A third of the models who appeared in Madrid’s civic-sponsored Cibeles collections last year were banned from the same fashion event this September. The move — which triggered debate in and beyond fashion circles around the world — came after city officials declared that the women’s extremely underweight figures would encourage eating disorders.
And even now, in skinny-worshipping Japan, there is one man who is boldly challenging the “emaciated beauty” norm and striving to make people realize that a woman’s charm is in her fleshiness.
“I was always attracted to women who are somewhat round and soft, rather than the many girls who look like walking skeletons,” said Seiji Nonaka, the 40-year-old owner of a company that designs and sells T-shirts.
He said, however, that it wasn’t until late 2003 that he decided to take “firm action” on the issue after he went out drinking with a good illustrator friend of his, Radical Suzuki, and his female assistant in her early 20s.
“She was a nice girl, but I remember becoming more and more irritated as she went on and on about the new slimming methods she was trying, even though she was already skin and bones,” he said.
Throughout the evening, the woman kept talking about food supplements she’d tried, such as nigari (brine used to coagulate tofu), which she said was supposed to speed the metabolism while slowing down the absorption of fat and sugar. Another one she mentioned, which was a fad food at the time, was supposed to “wrap around fat in the stomach and excrete it.” In fact, advertisements for that product were banned by the health ministry in December 2004, as it was found that it didn’t do what was claimed.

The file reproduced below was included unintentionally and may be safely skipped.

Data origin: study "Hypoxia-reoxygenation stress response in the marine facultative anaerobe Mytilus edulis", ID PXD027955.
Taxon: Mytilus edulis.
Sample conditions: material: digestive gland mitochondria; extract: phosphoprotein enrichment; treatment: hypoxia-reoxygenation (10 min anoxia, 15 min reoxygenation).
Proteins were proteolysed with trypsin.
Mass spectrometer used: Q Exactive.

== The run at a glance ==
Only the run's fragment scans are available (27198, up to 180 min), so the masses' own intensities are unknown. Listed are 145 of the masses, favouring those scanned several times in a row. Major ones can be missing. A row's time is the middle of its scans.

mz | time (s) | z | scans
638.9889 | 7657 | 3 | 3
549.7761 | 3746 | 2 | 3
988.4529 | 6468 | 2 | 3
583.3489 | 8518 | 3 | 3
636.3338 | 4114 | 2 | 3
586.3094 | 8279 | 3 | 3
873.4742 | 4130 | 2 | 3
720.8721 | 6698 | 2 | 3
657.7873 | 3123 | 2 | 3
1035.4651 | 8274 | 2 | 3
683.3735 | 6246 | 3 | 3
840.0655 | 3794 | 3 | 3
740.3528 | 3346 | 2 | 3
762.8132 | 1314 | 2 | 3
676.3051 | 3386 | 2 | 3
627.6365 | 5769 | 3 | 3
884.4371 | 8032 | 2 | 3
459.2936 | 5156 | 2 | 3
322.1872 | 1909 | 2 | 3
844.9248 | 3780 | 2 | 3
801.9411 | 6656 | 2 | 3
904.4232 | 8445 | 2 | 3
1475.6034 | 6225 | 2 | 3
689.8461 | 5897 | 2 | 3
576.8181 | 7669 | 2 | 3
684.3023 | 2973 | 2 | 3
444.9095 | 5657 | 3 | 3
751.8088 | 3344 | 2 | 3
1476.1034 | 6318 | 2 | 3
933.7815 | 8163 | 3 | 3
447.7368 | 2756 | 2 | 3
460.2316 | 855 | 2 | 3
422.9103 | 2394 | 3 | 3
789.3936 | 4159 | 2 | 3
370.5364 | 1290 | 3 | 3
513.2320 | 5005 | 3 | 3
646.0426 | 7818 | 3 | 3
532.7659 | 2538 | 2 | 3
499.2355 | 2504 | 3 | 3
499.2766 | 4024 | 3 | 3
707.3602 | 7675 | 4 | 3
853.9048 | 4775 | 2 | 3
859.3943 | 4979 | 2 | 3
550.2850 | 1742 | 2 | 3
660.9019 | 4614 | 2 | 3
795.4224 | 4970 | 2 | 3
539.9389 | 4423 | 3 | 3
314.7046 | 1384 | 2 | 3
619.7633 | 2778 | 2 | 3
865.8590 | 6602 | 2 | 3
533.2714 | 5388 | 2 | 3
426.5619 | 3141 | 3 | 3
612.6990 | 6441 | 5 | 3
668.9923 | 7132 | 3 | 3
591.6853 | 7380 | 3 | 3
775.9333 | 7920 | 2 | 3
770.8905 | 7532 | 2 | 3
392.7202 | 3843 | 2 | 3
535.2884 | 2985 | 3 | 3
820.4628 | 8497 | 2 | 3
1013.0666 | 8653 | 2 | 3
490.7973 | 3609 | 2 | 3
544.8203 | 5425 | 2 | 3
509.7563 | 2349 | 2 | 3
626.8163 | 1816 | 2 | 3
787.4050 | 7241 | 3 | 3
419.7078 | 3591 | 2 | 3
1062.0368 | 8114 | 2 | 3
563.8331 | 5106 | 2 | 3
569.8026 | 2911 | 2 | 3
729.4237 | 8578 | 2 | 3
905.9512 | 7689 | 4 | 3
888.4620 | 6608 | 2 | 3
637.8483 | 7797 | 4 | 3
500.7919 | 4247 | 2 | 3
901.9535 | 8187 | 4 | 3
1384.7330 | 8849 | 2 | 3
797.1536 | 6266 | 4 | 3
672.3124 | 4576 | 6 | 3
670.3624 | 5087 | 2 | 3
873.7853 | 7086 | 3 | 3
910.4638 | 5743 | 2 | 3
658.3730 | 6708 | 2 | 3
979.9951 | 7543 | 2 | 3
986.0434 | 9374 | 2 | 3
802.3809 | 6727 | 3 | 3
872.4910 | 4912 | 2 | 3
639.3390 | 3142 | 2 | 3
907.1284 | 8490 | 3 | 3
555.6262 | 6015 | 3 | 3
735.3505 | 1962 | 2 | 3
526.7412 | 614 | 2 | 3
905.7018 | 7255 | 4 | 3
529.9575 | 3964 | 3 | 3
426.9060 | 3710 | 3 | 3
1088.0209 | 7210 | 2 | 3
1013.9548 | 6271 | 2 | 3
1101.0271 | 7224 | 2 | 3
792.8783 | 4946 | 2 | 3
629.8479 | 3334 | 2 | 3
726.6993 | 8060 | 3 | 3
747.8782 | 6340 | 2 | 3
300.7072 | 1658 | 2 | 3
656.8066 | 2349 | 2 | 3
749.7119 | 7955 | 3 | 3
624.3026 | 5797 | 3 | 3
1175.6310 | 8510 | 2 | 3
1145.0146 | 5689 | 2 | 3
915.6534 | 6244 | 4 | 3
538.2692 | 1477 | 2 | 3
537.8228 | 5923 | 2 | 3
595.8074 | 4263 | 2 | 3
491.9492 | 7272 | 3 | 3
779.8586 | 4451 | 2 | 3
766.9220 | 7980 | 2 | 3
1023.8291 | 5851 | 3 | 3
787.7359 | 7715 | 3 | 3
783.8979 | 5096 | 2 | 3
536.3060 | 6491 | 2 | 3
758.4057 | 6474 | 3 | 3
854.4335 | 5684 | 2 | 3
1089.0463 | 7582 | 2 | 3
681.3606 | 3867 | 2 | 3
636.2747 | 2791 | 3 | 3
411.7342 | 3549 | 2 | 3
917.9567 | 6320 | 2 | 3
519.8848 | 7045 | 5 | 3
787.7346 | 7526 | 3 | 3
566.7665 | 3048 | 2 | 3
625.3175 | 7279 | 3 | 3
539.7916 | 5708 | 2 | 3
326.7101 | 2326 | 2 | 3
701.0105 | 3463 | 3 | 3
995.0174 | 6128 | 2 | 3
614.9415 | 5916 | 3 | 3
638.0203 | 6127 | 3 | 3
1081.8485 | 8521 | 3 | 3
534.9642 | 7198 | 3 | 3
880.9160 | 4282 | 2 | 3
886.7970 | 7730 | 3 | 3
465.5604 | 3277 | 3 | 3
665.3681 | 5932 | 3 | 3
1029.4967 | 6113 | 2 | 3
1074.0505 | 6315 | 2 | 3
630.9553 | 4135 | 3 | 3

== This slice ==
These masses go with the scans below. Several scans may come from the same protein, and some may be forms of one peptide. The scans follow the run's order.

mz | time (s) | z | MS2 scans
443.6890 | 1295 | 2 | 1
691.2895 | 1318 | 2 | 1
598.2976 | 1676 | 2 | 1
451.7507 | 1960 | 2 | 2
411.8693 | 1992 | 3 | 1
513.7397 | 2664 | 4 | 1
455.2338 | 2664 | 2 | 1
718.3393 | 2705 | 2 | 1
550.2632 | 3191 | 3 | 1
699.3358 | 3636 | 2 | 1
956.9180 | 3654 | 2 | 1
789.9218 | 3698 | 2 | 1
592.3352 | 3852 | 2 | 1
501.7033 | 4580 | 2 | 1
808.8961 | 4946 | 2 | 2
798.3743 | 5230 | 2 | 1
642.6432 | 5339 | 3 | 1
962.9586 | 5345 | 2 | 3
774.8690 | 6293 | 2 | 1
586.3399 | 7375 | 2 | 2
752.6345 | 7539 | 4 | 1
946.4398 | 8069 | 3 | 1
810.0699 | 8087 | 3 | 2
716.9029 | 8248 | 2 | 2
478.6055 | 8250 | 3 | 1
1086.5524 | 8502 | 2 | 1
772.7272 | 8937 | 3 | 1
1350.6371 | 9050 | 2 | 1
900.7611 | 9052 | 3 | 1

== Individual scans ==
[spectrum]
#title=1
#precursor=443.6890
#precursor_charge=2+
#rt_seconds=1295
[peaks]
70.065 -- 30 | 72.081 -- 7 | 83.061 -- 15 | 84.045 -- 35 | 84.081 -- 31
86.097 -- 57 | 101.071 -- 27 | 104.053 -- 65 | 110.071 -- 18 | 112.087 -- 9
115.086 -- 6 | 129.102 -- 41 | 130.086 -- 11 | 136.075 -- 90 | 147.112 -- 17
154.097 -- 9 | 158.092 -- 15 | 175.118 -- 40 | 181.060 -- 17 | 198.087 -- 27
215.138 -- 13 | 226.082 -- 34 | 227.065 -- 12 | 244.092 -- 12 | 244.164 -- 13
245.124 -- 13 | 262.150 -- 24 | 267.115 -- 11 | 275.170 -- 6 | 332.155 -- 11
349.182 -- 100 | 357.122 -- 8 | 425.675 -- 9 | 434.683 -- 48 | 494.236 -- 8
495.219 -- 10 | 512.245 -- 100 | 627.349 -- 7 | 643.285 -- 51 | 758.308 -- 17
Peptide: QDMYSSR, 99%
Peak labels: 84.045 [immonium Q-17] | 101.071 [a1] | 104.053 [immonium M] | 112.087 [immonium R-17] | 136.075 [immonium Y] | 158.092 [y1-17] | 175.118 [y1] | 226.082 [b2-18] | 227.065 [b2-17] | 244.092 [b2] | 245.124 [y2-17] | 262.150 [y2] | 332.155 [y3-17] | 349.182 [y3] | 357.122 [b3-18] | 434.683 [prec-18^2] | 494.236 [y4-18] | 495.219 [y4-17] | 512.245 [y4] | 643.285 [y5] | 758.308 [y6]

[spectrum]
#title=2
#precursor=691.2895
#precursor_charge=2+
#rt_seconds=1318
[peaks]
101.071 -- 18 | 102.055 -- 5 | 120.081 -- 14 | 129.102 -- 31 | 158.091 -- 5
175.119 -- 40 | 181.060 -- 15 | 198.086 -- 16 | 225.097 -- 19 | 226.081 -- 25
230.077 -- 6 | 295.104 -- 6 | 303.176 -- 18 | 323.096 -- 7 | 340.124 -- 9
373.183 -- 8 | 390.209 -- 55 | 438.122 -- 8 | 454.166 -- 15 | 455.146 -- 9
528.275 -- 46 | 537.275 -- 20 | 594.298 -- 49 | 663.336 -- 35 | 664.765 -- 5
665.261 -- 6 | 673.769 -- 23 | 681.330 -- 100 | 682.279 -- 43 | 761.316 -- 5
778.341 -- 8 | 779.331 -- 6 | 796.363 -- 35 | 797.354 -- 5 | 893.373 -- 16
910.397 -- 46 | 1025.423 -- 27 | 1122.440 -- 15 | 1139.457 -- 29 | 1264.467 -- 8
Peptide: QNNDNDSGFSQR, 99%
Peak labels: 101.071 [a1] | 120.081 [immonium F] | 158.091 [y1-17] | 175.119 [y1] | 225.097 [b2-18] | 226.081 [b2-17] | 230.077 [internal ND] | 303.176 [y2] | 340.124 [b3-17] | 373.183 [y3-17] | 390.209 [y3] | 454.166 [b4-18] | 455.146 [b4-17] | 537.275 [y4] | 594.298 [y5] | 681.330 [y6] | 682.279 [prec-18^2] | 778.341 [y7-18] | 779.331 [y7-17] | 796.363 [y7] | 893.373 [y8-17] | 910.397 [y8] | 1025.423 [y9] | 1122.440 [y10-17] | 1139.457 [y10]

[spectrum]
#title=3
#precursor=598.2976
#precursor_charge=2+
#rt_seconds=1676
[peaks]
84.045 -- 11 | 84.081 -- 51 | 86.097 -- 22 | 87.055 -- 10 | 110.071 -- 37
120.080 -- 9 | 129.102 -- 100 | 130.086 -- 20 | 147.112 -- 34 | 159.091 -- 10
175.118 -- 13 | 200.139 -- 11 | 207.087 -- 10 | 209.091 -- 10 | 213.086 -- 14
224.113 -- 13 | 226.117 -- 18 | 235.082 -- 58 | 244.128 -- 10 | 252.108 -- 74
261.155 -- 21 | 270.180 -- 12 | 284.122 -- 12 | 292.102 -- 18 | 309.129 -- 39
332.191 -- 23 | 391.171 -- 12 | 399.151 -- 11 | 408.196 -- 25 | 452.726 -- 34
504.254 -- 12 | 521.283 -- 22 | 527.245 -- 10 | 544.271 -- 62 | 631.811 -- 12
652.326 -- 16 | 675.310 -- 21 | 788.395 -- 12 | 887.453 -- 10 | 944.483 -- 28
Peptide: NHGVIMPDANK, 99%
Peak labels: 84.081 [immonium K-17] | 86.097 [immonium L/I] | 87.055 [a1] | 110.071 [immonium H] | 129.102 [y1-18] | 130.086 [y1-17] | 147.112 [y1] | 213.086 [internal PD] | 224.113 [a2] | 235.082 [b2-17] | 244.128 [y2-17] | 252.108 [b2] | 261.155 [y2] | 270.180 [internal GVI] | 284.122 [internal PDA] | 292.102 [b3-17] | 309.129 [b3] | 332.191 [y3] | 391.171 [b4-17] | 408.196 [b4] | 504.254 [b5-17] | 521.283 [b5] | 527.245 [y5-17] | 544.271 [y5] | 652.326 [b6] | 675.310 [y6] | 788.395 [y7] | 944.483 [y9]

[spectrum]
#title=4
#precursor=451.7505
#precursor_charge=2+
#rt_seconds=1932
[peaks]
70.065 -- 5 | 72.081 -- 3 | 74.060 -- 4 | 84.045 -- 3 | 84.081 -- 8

“I thought there must be something wrong if a bag of bones like that took such weird supplements. That’s why I started a movement to eradicate all yaseta-garusu,” Nonaka said, using a Japanese wordplay he’d invented meaning both “thin girls” and “girls who crave being thin.”
According to a 2004 health ministry survey, 18.9 percent of Japanese females aged 15-19 were underweight, due to their body mass index (BMI; a person’s weight divided by the square of their height) being less than 18.5. The proportion was 21.4 percent for women in their 20s, and 15.6 percent for those in their 30s.
Looked at another way, a Japanese woman of the average height of 157 cm, would have the minimum BMI of 18.5 if she weighed 45.6 kg. But according to a health ministry official working in the area of health and nutrition, for a woman of that height, a BMI of 22 — or about 54.2 kg — is medically viewed as the optimal weight associated with a low occurrence of illness.
As it is, more than 73 percent of Japanese women aged 15-39 have a BMI of between 18.5 and 25, meaning they are of “average” weight. However, the health ministry survey found that more than 43 percent of those women were laboring under the misconception that they were either “fat” or “a bit fat” — with just 13.1 percent reckoning they were “thin” or “a bit thin.”
As part of his movement to eradicate yaseta-garusu, in March 2004 Nonaka produced a T-shirt bearing the legend Onna wa Niku, meaning “Women are [best with] Flesh.”